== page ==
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rzemanfl Donating Member (1000+ posts) Send PM | Profile | Ignore Mon Oct-09-06 06:07 PM
Original message
Knowledgeable DUers, my recollection, from a history paper I
wrote quite a few years ago is that is HARDER to make a small nuclear weapon than a big one. Something to do with fractional critical mass, as I recall. I am I correct?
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hobbit709 Donating Member (1000+ posts) Send PM | Profile | Ignore Mon Oct-09-06 06:10 PM
Response to Original message
1. Easy to make big boom
harder to make small one. Takes more critical timing of detonator charges, increased neutron reflection into critical mass before it all flies apart.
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blm Donating Member (1000+ posts) Send PM | Profile | Ignore Mon Oct-09-06 06:12 PM
Response to Original message
2. You're probably right. From what I recall about the suitcase nukes debate
they were still in development as of 2004, and Kerry had already been advocating against them for years and would have cancelled the program immediately upon taking office.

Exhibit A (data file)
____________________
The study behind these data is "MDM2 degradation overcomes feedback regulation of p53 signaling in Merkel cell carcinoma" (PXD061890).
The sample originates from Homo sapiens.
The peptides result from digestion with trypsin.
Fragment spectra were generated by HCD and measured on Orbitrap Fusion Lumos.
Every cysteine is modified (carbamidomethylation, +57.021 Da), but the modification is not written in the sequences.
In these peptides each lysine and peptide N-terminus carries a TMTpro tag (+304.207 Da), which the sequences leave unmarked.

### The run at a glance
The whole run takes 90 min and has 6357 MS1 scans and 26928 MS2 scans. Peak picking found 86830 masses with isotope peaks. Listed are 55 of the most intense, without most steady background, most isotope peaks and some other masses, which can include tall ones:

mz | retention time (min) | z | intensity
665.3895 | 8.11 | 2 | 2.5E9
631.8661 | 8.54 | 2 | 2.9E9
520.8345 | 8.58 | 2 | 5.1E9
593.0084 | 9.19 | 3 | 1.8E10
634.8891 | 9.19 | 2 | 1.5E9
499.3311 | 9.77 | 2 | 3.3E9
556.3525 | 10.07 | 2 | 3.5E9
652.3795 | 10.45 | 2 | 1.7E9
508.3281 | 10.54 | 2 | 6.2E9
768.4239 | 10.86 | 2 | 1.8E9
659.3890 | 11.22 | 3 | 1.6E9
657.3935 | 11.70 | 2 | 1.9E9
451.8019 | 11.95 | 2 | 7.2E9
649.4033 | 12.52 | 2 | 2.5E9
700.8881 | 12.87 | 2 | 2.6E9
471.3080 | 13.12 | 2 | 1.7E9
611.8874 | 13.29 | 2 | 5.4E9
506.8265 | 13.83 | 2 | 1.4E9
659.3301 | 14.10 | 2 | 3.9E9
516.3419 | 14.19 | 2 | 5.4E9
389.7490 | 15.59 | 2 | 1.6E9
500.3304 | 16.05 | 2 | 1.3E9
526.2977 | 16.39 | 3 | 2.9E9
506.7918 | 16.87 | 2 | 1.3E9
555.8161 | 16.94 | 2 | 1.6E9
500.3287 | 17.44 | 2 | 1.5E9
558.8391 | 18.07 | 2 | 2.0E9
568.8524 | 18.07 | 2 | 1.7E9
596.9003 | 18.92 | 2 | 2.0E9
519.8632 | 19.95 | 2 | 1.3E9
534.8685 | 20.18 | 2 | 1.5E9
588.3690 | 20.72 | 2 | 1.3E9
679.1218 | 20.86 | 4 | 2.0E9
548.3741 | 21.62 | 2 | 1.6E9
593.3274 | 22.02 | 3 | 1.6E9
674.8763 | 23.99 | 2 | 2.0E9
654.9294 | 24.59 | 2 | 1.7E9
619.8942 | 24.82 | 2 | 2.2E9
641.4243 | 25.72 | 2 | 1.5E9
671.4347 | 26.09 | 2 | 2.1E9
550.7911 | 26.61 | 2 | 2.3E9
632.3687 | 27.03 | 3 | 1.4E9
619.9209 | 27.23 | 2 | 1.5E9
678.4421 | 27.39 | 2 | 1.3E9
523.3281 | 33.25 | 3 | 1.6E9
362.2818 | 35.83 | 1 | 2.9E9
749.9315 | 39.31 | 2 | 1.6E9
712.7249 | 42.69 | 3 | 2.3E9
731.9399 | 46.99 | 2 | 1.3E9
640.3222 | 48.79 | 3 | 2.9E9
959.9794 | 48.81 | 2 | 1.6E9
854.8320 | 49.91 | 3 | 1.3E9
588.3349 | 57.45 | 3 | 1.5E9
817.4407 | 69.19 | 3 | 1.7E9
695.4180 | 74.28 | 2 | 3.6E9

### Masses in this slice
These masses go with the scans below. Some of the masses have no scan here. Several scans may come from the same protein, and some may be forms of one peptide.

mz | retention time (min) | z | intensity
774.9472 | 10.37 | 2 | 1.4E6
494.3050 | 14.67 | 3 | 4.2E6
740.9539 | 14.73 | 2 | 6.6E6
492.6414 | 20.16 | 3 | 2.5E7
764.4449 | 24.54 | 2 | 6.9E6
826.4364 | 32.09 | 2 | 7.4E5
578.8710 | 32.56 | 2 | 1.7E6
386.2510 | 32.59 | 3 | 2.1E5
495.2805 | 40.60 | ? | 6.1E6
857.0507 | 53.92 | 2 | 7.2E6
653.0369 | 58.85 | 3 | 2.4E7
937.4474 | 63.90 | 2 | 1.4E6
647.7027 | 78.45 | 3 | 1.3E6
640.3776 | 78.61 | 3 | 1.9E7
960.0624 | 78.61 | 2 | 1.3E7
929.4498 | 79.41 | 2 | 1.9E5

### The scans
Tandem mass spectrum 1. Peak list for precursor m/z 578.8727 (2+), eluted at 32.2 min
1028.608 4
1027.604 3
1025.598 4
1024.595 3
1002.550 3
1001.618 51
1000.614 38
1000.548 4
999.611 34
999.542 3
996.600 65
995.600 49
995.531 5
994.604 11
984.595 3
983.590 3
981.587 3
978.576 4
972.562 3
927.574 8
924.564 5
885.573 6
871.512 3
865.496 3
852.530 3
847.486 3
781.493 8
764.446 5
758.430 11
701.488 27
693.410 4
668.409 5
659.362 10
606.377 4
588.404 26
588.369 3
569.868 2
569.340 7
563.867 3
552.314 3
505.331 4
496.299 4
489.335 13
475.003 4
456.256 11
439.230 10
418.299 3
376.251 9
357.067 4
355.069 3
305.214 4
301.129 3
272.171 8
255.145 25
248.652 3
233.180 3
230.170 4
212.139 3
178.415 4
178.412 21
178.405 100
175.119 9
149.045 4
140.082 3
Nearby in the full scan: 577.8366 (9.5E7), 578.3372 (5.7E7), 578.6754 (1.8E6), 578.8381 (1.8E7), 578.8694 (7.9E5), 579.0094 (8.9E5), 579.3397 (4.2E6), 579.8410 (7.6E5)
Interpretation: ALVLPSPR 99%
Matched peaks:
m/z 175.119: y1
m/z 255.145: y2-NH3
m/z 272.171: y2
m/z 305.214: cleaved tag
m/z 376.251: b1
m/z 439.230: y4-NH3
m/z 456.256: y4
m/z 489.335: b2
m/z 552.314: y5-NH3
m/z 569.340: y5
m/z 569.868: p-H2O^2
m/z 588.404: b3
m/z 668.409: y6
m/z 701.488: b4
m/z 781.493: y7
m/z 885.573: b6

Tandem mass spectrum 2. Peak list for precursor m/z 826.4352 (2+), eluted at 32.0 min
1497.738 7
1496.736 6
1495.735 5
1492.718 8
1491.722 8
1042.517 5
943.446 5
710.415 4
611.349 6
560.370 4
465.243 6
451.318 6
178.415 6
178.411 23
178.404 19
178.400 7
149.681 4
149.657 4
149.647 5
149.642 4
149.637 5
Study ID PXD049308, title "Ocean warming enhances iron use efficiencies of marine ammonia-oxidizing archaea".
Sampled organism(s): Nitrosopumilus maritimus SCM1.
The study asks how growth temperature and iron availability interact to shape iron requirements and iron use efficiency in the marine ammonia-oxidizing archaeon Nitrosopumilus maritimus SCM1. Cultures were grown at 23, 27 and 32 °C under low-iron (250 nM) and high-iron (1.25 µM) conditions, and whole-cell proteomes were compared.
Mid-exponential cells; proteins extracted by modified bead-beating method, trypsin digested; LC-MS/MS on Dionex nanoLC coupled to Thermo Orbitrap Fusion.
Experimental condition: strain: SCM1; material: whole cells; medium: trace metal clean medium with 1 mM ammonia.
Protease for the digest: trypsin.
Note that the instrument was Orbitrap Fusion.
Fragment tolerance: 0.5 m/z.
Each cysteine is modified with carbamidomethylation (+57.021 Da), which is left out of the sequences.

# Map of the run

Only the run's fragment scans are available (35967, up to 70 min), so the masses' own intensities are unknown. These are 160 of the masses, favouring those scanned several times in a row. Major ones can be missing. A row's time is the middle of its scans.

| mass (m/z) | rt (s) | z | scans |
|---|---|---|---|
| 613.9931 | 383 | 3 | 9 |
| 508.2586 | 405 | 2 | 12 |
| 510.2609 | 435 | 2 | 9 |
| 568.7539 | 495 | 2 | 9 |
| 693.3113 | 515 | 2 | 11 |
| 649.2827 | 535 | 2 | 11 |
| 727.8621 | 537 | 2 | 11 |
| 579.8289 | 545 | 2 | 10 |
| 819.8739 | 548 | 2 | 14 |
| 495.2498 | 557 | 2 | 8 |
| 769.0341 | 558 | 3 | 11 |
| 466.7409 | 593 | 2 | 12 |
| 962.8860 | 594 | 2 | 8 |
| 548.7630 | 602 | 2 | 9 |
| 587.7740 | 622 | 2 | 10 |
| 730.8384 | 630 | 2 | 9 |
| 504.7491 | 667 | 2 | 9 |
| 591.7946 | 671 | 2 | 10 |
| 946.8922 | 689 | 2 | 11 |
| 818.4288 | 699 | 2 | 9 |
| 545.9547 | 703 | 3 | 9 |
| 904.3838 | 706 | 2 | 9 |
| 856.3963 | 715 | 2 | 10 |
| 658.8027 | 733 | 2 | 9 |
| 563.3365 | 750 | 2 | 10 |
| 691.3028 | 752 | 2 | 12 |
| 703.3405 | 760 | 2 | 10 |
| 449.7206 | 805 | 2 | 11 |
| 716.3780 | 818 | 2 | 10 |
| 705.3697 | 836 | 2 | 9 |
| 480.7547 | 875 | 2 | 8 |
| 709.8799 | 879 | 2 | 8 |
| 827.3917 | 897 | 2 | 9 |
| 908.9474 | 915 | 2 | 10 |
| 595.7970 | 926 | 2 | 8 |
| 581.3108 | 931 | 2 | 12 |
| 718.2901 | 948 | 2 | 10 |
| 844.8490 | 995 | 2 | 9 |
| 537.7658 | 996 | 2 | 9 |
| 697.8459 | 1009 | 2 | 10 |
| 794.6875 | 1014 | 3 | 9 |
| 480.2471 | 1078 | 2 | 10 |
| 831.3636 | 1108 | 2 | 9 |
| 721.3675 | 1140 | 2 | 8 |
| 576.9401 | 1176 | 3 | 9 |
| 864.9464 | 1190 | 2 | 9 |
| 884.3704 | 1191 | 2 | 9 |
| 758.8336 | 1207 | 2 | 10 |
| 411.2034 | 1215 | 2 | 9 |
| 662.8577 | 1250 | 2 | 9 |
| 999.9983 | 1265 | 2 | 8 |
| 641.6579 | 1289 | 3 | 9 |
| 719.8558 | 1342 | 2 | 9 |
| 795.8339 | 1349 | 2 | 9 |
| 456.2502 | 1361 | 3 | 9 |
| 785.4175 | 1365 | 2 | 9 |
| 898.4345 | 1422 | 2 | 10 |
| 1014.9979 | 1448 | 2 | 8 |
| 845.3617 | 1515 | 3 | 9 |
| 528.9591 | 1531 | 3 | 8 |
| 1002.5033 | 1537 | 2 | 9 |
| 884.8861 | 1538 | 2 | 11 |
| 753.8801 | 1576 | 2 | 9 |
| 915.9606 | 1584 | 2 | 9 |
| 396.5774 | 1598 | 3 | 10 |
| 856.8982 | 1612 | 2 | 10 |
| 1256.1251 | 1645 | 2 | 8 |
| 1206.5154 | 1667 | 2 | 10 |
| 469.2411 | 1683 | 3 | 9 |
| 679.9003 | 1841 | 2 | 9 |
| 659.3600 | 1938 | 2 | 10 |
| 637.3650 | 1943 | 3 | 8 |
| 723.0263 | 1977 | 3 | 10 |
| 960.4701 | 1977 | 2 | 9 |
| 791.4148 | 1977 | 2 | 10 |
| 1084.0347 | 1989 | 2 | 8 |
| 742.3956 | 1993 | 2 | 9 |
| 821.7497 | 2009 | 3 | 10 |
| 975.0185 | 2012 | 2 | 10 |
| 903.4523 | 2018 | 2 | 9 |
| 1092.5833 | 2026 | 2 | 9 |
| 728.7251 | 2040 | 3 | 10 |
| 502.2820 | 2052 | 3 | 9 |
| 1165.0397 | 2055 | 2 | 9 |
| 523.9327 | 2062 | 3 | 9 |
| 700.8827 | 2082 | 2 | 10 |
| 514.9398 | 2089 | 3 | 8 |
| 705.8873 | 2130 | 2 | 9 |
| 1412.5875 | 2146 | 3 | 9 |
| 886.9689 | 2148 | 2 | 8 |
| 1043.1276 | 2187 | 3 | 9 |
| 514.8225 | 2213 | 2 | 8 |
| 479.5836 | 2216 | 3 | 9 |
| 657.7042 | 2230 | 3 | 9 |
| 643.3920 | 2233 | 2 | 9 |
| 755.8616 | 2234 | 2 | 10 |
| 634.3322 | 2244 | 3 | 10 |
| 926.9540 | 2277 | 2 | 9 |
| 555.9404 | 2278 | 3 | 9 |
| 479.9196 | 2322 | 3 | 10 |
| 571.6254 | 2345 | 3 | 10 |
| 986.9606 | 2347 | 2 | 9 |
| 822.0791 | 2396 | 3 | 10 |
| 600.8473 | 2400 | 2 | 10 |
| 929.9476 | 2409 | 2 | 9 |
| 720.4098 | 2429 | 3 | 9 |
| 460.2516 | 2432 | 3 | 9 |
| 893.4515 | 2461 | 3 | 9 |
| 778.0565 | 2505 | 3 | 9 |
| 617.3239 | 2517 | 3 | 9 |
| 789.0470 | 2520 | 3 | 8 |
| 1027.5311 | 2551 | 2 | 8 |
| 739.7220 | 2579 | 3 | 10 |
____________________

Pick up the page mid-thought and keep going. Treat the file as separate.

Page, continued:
So, I would guess there must be a degree of difficulty making them that doesn't exist with the larger ones.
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Freedom_from_Chains Donating Member (1000+ posts) Send PM | Profile | Ignore Mon Oct-09-06 06:14 PM
Response to Original message
3. I have heard that also but can't remember where. n/t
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htuttle Donating Member (1000+ posts) Send PM | Profile | Ignore Mon Oct-09-06 06:14 PM
Response to Original message
4. Smaller in SIZE yes, but...
...it's not harder to make one smaller in yield than the multiple megaton ones that are currently in vogue in the nuclear club. The easiest one to make is the Hiroshima type one with the 'gun barrel' trigger. And that design only scales so large (in yield) before it becomes unworkable. Then they go to far more complicated design of the 'implosion' type ones with the expensive ultrafast microswitches, etc... that are used by 'modern' nuclear powers.

So, as I understand it, something around the 15-20kt range is not too hard, relatively speaking. Anything much larger or smaller is much more difficult (ie., such as both small nuclear artillery shells and huge ICBMs).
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hobbit709 Donating Member (1000+ posts) Send PM | Profile | Ignore Mon Oct-09-06 06:21 PM
Response to Reply #4
9. Megaton yields are fusion bombs
10-15 kiloton fission bombs are the low-end practical limit size. You can reach critical mass with smaller amounts of plutonium or uranium but the trick is to get enough neutron activity before the mass separates from the blast to stop the reaction. The main part of the physical size of the original bombs in 1945 was the shielding and casing-the amount of actual nuclear material wasn't much bigger than your fist.